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Study: some 26 million American adults may be food allergic matsou/iStock/Getty Images Plus

Study: 26 million American adults may be food allergic

Research also found that nearly twice as many think they have food allergy and adult-onset food allergies could be growing.

At least 10.8 percent of adults in the United States—which works out to more than 26 million individuals—are food allergic, though almost twice as many—19 percent—believe they have a food allergy, according to a study published recently on JAMA Network.

“[Our] data suggest that there are currently at least 13 million food-allergic adults who have experienced at least 1 severe food-allergic reaction, at least 10 million adults who have received food allergy treatment in the [emergency room], and at least 12 million adults with adult-onset food allergy,” the study authors summarized.

The research, which examined responses from 40,443 individuals aged 18 or older from around the country, also found that the most common food-related allergies were to shellfish (2.9% of all adults), milk (1.9%), peanuts (1.8%), tree nuts (1.2%) and fin fish (0.9%).

Among food-allergic adults responding to the survey…

• 51.1% reported that they had experienced a severe food allergy reaction;

• 38.3% reported at least one food allergy–related lifetime emergency department visit;

• 24% reported a current epinephrine prescription;

• 45.3% said they were allergic to multiple foods; and

• 48% reported developing food allergies as an adult.

To distinguish between individuals merely claiming to have a food allergy and those with convincing evidence, the study considered reported food allergies to be convincing only if the most severe reported reaction included at least one symptom that also appeared on a “stringent symptom list” developed by an expert panel brought together expressly for the purposes of the study. Hence the variance between the 19 percent self-reporting food allergies and the 10.8 percent that were deemed by the study to have “convincing food allergy prevalence.”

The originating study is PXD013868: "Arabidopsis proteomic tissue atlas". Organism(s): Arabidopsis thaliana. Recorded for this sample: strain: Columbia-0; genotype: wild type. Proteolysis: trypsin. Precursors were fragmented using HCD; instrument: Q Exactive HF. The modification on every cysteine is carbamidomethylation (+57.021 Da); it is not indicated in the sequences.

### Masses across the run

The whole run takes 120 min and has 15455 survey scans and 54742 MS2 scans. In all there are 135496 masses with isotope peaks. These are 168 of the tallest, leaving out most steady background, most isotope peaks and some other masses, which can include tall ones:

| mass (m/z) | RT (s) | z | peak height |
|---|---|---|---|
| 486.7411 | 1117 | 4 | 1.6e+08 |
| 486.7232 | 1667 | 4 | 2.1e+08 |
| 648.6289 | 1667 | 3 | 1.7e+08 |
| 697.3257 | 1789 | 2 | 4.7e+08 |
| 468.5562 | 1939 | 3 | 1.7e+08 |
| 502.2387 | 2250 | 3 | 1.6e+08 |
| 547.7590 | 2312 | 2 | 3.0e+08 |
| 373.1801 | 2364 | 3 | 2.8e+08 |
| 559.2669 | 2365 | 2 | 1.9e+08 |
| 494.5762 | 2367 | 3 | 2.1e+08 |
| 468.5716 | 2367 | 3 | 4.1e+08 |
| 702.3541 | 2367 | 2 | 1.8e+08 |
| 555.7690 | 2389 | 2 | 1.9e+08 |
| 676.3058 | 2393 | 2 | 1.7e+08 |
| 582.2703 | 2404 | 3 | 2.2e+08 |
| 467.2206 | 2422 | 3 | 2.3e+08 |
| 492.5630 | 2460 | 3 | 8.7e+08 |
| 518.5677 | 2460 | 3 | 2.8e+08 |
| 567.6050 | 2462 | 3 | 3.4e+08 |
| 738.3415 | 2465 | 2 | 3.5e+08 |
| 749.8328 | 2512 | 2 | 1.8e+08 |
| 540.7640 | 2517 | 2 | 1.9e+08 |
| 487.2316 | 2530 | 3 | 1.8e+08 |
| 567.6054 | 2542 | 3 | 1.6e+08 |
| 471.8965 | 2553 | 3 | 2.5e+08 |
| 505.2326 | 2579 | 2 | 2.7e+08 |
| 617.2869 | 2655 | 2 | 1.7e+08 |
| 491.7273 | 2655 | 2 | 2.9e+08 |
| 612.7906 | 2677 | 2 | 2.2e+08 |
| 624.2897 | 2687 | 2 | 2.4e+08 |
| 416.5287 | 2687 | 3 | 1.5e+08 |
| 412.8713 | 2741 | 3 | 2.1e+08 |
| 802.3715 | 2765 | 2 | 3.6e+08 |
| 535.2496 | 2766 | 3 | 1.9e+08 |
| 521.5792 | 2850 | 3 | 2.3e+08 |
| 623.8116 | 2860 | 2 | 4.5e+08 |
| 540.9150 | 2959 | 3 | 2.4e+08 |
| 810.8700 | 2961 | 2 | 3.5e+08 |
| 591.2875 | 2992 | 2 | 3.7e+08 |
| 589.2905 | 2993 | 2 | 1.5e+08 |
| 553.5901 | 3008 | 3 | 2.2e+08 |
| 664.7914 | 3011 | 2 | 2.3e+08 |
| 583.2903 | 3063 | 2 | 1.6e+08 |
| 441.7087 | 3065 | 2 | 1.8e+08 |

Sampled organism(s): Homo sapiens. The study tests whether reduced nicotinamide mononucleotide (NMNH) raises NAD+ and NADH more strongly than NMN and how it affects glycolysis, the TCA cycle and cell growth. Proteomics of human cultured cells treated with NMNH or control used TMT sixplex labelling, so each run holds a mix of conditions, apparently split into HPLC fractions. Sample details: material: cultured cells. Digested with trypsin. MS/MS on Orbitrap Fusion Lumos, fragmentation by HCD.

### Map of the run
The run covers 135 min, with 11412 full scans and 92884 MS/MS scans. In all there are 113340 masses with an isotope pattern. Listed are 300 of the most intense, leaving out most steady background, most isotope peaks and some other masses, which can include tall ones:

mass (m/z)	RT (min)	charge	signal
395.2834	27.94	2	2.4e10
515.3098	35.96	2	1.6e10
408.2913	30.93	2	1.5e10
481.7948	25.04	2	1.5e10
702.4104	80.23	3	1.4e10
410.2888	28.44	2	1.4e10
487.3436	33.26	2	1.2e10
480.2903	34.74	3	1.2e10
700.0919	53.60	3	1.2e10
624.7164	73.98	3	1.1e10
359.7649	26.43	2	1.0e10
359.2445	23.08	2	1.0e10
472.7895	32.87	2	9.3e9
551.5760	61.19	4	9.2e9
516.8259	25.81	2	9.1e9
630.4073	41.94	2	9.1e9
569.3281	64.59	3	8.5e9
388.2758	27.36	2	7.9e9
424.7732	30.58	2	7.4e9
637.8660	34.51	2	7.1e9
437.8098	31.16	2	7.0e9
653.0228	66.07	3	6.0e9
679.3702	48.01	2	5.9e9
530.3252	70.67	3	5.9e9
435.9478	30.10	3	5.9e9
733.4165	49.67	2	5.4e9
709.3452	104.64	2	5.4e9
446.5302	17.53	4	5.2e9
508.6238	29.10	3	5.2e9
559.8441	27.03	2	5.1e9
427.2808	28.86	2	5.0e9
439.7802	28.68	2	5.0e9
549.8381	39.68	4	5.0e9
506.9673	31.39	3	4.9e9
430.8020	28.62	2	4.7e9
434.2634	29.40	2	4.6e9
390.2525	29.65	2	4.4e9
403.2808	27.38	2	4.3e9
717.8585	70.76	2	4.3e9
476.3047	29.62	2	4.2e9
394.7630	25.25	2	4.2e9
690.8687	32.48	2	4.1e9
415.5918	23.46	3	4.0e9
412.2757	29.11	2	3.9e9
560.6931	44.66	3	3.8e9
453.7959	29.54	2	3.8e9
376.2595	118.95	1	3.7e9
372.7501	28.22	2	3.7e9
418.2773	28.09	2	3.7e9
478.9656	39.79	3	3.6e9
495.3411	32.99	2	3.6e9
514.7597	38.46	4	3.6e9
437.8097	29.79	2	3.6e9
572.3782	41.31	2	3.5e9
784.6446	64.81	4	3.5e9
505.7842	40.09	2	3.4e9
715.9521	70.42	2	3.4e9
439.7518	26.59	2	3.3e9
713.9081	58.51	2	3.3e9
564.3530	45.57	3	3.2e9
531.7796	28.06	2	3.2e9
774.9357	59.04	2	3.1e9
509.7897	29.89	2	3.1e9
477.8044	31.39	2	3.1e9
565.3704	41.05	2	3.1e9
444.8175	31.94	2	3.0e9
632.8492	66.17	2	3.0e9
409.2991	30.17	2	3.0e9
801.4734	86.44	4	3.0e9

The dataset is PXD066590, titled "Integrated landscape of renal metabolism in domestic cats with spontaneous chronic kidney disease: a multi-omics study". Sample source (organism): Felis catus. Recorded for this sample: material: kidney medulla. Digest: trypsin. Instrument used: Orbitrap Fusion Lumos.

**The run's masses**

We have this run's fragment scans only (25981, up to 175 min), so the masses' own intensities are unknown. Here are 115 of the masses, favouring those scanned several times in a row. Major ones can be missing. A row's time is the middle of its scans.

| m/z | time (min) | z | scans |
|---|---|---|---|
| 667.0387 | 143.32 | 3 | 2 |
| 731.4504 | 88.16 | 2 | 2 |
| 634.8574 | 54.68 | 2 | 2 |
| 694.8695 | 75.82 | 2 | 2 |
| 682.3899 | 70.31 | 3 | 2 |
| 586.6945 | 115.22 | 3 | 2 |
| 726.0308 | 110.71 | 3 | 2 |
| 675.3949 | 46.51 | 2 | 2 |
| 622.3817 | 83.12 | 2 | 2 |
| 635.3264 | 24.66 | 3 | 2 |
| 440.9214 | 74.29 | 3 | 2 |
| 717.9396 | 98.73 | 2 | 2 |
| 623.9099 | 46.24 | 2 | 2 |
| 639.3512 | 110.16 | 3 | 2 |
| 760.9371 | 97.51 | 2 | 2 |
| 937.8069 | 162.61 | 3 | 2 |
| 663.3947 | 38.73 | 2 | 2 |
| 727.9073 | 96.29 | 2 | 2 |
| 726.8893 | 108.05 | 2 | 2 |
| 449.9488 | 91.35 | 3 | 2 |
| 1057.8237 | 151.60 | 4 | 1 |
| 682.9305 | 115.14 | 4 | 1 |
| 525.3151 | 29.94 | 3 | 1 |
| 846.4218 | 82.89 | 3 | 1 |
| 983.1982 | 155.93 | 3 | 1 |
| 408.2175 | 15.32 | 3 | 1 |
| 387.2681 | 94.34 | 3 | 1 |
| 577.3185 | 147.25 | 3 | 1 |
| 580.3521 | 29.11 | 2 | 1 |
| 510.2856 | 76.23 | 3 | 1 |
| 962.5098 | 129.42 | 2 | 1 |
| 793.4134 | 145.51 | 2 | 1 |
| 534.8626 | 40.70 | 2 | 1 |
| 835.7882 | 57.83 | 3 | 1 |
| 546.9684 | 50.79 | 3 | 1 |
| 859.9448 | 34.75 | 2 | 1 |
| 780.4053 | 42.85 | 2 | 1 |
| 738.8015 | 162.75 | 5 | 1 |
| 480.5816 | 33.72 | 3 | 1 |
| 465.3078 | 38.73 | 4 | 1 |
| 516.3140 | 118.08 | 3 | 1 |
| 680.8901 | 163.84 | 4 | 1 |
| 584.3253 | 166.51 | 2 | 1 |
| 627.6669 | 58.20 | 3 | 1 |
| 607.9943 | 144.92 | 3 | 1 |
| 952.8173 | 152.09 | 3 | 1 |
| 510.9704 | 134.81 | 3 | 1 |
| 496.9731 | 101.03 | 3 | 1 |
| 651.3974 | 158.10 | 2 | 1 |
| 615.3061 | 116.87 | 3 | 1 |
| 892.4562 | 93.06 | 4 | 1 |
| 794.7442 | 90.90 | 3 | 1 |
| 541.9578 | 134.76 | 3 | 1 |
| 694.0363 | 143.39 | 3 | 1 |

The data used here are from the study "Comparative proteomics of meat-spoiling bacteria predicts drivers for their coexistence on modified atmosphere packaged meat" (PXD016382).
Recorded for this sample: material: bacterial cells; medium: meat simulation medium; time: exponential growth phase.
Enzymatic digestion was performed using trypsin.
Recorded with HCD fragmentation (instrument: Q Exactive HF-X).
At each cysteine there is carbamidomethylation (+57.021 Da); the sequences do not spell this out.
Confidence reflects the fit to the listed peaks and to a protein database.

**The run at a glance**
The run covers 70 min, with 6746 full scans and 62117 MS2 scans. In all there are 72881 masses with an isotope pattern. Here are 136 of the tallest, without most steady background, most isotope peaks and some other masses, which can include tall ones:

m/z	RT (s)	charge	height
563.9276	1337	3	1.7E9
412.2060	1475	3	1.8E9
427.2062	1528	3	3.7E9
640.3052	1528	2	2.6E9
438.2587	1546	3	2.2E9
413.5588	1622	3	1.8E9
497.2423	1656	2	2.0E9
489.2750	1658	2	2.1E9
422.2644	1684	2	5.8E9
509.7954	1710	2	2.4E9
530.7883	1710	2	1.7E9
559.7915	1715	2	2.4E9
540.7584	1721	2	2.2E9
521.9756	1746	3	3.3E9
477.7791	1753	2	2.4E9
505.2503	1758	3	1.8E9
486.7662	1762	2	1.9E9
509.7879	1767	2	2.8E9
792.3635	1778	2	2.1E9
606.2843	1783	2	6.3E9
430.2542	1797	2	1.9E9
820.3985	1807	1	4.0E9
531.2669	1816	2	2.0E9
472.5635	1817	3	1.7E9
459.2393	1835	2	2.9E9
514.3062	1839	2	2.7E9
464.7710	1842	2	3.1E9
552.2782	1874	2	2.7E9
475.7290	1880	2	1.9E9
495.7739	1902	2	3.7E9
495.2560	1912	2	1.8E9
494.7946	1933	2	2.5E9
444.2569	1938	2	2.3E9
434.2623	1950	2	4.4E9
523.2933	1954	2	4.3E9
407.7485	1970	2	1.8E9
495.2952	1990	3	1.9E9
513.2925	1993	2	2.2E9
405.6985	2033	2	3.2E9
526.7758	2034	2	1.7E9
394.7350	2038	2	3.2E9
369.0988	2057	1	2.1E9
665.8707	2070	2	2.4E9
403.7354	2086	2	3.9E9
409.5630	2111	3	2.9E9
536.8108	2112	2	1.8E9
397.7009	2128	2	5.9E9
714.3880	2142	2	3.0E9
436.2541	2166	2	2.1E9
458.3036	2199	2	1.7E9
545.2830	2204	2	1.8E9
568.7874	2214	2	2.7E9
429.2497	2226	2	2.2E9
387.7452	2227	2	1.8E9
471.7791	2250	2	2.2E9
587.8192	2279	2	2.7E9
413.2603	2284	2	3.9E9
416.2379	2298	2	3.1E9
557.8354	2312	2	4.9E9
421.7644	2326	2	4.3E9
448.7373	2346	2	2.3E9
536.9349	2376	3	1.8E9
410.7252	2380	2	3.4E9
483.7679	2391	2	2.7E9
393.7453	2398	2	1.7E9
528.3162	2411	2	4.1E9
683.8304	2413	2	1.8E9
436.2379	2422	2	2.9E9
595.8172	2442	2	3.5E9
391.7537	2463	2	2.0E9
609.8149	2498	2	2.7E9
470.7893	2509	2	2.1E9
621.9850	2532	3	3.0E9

In the discussion of their findings the study authors warn that their data may signal a growing trend.

“Given that the most prevalent allergies observed were shellfish and peanut, which prior pediatric work suggests are infrequently outgrown, this finding suggests that the population-level burden of food allergy is likely to increase in the future, absent widespread implementation of effective prevention efforts and/or therapies,” they say, later adding that “[a]dult-onset food allergies are an important emerging health problem. A recent analysis of electronic health record data collected from a network of Chicago-area clinics concluded that although shellfish, tree nut, and fin fish allergies were the most common adult-onset food allergies, it appears to be possible to develop adult-onset food allergies to all major food allergen groups. In the current study, adult-onset allergies were observed to every assessed food.”

“These data suggest that at least 1 in 10 US adults are food allergic,” the authors summarize. “However, they also suggest that nearly 1 in 5 adults believe themselves to be food allergic, whereas only 1 in 20 are estimated to have a physician-diagnosed food allergy. Overall, approximately half of all food-allergic adults developed at least 1 adult-onset allergy, suggesting that adult-onset allergy is common in the United States among adults of all ages, to a wide variety of allergens, and among adults with and without additional, childhood-onset allergies.”

The study was led by Ruchi S. Gupta, MD, MPH, a professor of pediatrics at Northwestern University Feinberg School of Medicine, and also included Christopher M. Warren, BA; Bridget M. Smith, PhD; Jialing Jiang, BA; Jesse A. Blumenstock, BS; Matthew M. Davis, MD, MAPP; Robert P. Schleimer, PhD; and Kari C. Nadeau, MD, PhD. Surveys were administered via the internet and telephone from October 9, 2015, to September 18, 2016.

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